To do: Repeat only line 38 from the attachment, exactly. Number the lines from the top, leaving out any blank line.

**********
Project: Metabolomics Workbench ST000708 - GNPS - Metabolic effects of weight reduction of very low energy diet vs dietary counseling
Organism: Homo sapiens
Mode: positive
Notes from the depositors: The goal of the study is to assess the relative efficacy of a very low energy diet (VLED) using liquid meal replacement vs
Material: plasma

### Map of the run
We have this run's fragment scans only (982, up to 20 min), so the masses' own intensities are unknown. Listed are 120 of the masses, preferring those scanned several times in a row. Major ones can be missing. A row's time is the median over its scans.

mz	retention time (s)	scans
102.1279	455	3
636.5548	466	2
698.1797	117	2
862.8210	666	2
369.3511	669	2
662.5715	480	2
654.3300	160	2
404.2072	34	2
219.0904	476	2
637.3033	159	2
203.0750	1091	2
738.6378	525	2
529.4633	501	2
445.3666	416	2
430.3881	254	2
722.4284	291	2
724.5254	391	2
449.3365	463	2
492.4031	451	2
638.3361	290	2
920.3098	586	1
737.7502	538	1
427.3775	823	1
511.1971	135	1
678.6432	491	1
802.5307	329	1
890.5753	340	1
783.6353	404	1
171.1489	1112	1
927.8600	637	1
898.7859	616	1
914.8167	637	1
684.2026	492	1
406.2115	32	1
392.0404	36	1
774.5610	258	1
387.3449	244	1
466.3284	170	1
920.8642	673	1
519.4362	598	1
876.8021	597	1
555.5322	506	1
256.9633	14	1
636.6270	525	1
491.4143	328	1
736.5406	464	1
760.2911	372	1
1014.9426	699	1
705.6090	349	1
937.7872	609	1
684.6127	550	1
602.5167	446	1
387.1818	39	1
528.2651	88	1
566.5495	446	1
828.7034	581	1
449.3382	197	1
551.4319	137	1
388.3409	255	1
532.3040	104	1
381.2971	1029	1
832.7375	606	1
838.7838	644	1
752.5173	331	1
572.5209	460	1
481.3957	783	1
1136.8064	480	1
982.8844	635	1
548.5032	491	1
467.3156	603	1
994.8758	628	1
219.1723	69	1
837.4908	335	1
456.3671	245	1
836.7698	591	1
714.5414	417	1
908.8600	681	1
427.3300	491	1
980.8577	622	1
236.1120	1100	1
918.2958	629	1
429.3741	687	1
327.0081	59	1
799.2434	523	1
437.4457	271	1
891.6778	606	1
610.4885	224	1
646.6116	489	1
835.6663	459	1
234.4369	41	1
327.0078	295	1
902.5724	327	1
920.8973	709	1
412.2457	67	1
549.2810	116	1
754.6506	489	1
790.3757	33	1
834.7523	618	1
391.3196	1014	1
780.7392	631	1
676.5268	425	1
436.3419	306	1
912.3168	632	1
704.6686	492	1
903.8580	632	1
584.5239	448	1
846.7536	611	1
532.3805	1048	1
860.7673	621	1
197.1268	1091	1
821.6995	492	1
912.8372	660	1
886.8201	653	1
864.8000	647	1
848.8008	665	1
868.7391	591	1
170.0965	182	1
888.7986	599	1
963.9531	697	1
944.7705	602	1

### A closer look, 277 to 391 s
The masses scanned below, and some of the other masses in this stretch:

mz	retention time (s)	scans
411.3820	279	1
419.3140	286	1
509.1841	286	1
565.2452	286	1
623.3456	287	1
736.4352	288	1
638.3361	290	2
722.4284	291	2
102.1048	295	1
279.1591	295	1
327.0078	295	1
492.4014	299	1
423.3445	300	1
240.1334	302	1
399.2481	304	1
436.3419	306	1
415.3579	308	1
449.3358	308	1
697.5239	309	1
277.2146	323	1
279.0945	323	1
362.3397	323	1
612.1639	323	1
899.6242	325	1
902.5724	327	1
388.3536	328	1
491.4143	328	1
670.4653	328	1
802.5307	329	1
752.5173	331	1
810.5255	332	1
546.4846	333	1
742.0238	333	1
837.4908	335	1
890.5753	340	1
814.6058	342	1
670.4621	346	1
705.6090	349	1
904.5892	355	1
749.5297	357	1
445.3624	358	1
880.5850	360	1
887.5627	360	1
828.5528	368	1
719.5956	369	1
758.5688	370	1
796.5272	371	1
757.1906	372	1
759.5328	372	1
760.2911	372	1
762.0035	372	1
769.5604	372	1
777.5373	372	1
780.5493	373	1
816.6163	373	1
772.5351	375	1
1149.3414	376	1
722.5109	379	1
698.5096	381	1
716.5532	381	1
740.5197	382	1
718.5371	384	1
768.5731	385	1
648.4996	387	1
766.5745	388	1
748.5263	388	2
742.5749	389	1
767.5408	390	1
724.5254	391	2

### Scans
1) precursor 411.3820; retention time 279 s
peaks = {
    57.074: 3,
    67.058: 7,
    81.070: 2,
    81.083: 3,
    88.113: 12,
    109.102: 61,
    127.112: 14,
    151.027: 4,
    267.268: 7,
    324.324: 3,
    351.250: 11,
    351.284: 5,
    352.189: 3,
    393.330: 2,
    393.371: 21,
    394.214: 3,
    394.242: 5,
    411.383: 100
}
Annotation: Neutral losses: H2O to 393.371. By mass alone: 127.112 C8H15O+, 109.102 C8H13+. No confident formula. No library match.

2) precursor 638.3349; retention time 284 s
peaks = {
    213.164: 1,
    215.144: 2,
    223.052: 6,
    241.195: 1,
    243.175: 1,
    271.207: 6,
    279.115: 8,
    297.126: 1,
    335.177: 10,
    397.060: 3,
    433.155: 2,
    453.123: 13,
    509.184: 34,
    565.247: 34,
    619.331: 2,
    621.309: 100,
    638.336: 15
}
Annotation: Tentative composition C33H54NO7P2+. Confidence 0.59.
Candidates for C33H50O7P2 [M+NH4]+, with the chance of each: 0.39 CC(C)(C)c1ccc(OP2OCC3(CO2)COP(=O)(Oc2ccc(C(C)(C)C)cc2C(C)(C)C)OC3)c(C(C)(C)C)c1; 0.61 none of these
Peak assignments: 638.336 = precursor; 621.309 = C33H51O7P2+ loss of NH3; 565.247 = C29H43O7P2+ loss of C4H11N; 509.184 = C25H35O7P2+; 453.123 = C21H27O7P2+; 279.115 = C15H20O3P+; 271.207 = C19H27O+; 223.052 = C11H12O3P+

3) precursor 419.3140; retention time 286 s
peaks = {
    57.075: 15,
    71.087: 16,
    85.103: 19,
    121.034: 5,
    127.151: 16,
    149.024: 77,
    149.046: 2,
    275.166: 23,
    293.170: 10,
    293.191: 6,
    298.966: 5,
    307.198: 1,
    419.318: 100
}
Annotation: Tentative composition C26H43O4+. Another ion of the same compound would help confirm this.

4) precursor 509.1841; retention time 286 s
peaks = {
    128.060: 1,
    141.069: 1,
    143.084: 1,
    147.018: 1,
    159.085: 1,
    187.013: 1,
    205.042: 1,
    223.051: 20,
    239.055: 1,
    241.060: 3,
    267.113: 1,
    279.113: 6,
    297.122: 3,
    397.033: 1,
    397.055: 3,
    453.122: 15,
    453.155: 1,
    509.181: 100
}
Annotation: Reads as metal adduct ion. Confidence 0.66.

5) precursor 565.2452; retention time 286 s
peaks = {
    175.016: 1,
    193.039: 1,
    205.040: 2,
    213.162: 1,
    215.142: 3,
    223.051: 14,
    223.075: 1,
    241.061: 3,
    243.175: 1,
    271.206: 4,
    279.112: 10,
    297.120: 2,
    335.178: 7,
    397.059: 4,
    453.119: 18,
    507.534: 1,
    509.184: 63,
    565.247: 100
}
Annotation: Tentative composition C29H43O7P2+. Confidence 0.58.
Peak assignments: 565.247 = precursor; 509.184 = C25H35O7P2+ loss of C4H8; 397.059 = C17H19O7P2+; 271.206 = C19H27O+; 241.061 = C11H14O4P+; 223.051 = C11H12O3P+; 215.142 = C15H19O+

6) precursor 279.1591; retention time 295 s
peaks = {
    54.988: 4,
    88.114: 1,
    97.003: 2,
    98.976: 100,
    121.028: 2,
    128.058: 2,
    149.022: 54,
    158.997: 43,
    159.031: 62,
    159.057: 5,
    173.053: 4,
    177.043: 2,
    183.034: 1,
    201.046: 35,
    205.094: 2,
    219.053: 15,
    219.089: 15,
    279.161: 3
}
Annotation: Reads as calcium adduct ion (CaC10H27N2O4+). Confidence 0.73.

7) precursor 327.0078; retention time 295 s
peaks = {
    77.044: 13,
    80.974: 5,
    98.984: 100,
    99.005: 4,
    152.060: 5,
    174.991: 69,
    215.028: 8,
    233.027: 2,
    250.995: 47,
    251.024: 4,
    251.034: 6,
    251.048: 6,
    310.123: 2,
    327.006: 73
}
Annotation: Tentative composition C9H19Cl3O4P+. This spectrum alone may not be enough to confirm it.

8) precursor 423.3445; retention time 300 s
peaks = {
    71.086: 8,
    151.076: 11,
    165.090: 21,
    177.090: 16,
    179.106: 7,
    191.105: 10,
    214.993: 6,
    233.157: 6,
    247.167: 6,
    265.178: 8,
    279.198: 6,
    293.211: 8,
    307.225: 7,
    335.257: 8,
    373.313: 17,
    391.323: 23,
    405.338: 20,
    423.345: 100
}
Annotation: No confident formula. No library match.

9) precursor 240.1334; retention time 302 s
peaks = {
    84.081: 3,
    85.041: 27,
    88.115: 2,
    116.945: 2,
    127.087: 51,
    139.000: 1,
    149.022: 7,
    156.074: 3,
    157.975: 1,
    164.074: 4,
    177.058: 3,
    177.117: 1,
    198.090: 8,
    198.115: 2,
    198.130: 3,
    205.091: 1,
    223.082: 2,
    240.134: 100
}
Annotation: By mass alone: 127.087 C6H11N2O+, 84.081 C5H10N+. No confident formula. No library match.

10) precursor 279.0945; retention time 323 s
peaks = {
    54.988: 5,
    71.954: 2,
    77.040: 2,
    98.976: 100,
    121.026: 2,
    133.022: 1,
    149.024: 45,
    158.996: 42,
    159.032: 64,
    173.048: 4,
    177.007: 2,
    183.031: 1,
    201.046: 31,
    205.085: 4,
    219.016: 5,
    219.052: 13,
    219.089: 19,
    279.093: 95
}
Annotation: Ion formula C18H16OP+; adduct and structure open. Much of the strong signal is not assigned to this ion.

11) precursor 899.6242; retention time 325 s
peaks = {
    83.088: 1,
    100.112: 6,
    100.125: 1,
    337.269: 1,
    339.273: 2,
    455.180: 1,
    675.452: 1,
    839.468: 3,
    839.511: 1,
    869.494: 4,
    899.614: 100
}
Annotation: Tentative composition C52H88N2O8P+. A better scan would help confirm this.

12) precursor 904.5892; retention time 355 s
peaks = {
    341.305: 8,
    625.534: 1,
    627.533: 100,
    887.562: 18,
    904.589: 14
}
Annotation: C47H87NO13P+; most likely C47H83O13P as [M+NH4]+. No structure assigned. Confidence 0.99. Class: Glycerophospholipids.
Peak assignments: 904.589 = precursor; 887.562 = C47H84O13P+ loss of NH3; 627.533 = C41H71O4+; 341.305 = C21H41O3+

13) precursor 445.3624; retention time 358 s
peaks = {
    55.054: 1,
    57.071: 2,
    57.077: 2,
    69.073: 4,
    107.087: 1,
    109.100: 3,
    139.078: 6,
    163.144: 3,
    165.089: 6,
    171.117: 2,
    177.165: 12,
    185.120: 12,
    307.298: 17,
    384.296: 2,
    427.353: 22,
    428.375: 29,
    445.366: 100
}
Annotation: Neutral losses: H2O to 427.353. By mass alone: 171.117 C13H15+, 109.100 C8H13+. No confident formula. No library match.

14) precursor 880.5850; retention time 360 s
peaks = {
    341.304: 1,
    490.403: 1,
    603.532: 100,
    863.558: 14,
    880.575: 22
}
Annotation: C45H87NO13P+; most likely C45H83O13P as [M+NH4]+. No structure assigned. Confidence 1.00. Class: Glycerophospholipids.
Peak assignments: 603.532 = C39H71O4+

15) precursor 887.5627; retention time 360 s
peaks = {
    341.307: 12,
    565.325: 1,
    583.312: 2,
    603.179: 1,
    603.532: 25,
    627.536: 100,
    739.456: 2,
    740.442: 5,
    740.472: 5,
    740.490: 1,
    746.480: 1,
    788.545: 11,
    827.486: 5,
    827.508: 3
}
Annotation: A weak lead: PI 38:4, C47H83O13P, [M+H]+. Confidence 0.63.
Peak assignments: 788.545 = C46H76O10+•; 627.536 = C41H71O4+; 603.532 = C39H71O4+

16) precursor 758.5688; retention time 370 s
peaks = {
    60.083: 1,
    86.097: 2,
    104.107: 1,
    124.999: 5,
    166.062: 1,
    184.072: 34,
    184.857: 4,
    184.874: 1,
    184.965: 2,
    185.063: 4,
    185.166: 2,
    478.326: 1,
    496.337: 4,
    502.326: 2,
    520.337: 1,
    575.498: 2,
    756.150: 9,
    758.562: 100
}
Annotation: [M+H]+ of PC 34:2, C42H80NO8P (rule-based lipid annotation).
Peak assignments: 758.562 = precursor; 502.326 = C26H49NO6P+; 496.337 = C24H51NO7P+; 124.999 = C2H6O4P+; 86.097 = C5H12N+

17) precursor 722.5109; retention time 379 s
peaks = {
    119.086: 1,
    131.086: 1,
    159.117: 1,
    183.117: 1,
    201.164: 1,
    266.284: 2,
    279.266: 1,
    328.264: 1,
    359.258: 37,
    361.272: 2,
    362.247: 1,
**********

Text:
927.8600	637	1